CCBC's Michael Tan honored by The Arc Baltimore as professional of the year

May 11, 2016

Michael W. Tan, director of the Center for Alternative and Supported Education – ACCESS at the Community College of Baltimore County, received the Thomas Ferciot Memorial Award as Professional of the Year at The Arc Baltimore Annual Meeting and Awards Reception held May 4 at the Radisson Hotel North Baltimore.

“I have the utmost respect for The Arc Baltimore and its staff. They have such a strong commitment to quality services and care,” remarked Tan upon receiving this honor.

For more than 40 years, CCBC’s Center for Alternative and Supported Education – ACCESS has worked directly with agencies, such as The Arc Baltimore, serving adults with developmental, emotional, and physical disabilities. It currently offers more than 30 classes to agency clients/students including:
  • Basic academic skills (e.g., math and reading),
  • Job skills and vocational readiness, self-discovery and expression (e.g., art therapy, music therapy, sewing, pottery), and
  • Life skills (e.g. basic living skills, community living skills, computer skills, decision making, anger management, stress management, analytic skills and decision making).
According to The Arc Baltimore’s 2015 Annual Report, 527 individuals received day services at one of their six locations that year. In partnership with The Arc Baltimore for the past five years, CCBC’s Center for Alternative and Supported Education – ACCESS has held classes at all of their locations as well as on CCBC campuses and extension centers.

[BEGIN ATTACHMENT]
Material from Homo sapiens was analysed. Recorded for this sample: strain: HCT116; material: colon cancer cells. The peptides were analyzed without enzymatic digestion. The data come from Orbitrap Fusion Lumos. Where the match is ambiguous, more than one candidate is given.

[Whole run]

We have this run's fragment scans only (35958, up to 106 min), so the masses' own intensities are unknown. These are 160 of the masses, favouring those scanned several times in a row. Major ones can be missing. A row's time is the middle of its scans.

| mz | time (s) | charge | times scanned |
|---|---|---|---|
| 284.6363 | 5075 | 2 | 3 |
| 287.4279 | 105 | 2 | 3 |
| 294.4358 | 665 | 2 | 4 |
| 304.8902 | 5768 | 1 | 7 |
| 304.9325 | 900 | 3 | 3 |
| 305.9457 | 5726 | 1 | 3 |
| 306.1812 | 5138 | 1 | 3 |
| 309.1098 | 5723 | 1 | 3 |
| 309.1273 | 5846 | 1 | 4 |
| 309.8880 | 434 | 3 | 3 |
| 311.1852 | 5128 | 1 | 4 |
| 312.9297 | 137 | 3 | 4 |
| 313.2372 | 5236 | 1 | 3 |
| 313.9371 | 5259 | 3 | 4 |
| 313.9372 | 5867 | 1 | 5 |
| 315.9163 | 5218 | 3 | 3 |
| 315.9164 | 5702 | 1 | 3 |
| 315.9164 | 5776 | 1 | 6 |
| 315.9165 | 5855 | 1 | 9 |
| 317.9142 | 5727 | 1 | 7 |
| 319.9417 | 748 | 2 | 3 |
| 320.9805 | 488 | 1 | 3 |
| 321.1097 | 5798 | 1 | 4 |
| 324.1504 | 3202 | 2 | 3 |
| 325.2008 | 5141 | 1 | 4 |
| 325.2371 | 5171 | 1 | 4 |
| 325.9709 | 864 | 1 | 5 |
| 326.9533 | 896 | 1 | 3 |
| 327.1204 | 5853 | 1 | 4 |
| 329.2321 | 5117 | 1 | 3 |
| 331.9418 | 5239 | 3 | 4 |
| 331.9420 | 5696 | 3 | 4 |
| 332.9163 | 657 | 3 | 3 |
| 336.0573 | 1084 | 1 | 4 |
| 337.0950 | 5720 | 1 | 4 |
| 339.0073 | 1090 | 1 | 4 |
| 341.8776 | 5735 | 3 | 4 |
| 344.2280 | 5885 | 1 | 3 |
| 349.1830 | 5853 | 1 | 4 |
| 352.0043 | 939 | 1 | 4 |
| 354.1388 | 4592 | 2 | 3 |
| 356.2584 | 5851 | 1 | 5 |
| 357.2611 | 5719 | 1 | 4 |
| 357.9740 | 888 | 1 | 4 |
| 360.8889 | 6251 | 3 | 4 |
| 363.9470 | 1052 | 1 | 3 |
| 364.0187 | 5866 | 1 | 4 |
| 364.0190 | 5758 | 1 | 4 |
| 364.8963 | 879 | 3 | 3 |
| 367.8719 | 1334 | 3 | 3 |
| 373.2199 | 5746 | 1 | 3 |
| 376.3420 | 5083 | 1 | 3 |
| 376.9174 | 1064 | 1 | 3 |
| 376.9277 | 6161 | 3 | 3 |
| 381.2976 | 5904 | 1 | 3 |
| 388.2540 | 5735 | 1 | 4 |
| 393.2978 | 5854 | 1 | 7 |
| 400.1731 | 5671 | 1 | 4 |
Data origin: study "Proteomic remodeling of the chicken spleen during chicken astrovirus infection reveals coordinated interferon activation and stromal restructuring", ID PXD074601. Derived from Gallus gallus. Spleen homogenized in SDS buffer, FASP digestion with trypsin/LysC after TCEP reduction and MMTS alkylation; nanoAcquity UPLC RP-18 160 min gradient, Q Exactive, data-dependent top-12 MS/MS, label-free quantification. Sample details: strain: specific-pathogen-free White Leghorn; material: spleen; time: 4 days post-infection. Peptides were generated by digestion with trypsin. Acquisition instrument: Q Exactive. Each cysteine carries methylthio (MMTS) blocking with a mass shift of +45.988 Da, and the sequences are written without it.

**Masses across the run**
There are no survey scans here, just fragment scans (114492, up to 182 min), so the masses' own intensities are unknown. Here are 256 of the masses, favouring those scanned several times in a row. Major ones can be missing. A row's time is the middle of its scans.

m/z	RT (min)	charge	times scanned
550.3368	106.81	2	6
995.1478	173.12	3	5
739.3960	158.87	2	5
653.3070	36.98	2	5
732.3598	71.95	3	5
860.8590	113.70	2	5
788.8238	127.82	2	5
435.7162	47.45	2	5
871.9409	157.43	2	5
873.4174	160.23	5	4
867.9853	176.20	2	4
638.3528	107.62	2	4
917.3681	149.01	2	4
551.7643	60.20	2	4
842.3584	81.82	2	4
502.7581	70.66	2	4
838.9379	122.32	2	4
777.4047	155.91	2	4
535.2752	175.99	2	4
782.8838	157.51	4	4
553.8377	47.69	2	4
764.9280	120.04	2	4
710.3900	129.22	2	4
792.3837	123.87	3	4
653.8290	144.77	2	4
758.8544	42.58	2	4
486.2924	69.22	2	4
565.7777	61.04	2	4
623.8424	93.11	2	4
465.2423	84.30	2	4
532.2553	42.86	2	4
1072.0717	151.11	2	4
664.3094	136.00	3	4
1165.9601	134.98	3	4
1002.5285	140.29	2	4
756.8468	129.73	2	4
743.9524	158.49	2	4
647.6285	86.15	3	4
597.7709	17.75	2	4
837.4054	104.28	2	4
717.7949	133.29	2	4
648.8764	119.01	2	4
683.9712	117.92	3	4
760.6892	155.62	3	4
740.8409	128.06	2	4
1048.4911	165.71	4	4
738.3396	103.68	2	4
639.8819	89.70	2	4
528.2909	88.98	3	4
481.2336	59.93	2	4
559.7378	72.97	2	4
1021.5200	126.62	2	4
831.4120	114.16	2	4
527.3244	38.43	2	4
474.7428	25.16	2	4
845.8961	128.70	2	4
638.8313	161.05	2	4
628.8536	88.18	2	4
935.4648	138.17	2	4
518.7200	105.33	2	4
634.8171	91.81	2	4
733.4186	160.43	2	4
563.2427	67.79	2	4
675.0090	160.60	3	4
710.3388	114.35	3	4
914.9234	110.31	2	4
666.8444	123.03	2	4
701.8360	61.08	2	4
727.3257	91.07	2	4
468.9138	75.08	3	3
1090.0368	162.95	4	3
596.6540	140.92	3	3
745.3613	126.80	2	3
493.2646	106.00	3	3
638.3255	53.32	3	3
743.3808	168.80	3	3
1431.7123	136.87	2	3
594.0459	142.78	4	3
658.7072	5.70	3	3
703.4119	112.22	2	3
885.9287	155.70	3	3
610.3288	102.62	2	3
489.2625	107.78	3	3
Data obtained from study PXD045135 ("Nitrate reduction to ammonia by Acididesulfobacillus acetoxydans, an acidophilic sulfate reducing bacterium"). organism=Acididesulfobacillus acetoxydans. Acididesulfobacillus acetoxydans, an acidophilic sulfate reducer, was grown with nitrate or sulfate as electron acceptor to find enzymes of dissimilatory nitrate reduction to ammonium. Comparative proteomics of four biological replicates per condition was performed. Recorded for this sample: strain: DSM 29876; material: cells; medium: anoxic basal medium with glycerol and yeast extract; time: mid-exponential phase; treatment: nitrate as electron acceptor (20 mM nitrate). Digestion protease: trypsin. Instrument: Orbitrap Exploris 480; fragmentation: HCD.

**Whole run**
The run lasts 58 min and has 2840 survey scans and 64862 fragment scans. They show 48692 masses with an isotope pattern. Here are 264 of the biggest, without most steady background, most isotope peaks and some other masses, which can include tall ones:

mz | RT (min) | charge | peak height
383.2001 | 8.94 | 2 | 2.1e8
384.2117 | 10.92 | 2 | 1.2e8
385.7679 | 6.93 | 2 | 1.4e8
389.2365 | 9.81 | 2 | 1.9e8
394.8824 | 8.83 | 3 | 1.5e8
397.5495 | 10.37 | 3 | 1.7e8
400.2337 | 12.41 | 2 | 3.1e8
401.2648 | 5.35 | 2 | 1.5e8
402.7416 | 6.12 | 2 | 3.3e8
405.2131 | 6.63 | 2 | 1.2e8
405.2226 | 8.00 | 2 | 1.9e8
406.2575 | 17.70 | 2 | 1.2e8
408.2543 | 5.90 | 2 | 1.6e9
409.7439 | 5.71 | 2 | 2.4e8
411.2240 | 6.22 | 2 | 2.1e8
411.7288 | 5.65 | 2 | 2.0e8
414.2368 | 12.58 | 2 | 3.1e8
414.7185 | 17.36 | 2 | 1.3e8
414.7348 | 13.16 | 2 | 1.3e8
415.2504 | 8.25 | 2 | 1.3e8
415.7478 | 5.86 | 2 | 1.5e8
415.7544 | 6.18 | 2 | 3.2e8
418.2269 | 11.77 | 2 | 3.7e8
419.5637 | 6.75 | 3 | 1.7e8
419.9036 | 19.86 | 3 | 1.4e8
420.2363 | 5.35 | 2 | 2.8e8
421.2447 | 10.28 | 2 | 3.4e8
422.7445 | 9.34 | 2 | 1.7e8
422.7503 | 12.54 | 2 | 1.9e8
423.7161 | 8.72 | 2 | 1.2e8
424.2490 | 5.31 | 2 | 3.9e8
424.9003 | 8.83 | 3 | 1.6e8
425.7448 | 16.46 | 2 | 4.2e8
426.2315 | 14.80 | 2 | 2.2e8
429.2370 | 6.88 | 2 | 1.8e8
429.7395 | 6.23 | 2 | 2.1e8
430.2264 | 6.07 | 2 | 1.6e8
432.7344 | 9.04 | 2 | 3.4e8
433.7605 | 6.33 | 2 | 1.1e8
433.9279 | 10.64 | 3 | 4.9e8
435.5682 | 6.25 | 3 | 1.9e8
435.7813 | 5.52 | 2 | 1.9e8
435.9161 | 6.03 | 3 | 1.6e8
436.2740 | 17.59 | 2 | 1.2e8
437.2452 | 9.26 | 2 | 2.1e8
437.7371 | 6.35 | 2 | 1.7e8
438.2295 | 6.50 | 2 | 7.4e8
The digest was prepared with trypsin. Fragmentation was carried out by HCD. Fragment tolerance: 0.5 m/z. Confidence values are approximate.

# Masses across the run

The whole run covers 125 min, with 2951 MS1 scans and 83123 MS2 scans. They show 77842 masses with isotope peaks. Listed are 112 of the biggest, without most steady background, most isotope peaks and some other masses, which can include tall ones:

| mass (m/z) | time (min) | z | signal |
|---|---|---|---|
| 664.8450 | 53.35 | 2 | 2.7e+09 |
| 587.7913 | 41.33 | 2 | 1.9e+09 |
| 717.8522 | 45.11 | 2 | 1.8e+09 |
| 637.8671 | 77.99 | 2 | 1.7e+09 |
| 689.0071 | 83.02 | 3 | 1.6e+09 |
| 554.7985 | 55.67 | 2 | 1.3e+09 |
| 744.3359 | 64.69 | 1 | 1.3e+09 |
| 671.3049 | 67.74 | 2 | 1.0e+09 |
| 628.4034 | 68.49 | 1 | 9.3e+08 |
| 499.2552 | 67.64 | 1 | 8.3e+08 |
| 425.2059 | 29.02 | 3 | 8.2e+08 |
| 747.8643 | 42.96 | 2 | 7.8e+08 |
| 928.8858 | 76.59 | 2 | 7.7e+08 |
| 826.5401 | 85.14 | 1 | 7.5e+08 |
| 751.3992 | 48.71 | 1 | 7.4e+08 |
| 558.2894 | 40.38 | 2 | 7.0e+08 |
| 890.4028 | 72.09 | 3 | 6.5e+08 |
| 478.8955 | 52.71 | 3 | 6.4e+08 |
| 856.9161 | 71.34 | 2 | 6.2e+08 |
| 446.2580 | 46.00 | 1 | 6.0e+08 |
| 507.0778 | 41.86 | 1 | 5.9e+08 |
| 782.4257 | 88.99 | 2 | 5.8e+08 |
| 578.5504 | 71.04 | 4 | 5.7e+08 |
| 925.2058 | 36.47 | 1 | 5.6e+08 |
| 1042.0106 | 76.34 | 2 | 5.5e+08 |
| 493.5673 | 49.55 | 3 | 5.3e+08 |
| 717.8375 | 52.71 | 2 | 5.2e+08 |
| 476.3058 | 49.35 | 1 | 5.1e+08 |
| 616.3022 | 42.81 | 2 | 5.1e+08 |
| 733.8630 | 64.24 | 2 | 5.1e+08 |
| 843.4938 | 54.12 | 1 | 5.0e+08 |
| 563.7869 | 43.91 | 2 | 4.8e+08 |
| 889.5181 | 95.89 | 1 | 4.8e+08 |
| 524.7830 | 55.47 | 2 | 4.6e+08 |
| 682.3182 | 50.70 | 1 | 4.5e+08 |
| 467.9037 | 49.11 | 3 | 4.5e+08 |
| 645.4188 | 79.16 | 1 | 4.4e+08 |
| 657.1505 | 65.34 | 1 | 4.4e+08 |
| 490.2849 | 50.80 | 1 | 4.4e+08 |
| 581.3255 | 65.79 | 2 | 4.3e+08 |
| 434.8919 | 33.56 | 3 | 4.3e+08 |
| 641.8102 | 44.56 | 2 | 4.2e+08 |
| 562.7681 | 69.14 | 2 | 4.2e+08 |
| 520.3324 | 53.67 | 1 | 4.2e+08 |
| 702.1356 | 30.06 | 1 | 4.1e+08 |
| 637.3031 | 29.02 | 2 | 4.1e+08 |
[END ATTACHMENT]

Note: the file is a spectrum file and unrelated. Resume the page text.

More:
“Two years ago, we pulled an old class title, “Assertiveness Training,” updated it and marketed it to our clients. The Arc Baltimore (Seton location) was the first to pick up the class,” remarks Tan. “Before the first trimester was over, I received a message from the program coordinator complimenting the instructor and remarking on how much more self-assured and confident the students were. People outside of the class had noticed the difference.”

Tan, a Baltimore City resident, has been the director of the Center for Alternative and Supported Education – ACCESS at the Community College of Baltimore County since 2012. “To see the looks on students’ faces in class and to hear how they have grown as adults through our classes is priceless,” he remarks. Prior to that, he taught as an adjunct for two years with CCBC’s Single Step program (Civics; Rights and Responsibilities under the ADA; Basic Psychology; Interpersonal Communication Skills; Vocational, Social and Communication Skills).

He received his bachelor’s degree in Psychology from Duke University (1986), a Juris Doctorate from Washington and Lee School of Law (1989), a Master’s in Pastoral Counseling, Loyola University Maryland (2006) and a Master’s in Theological Studies from Wesley Theological Seminary (2007). He is also a Certified Program Planner (2014), LERN (Learning Resources Network).

Photo available at www.flickr.com/ccbcmedia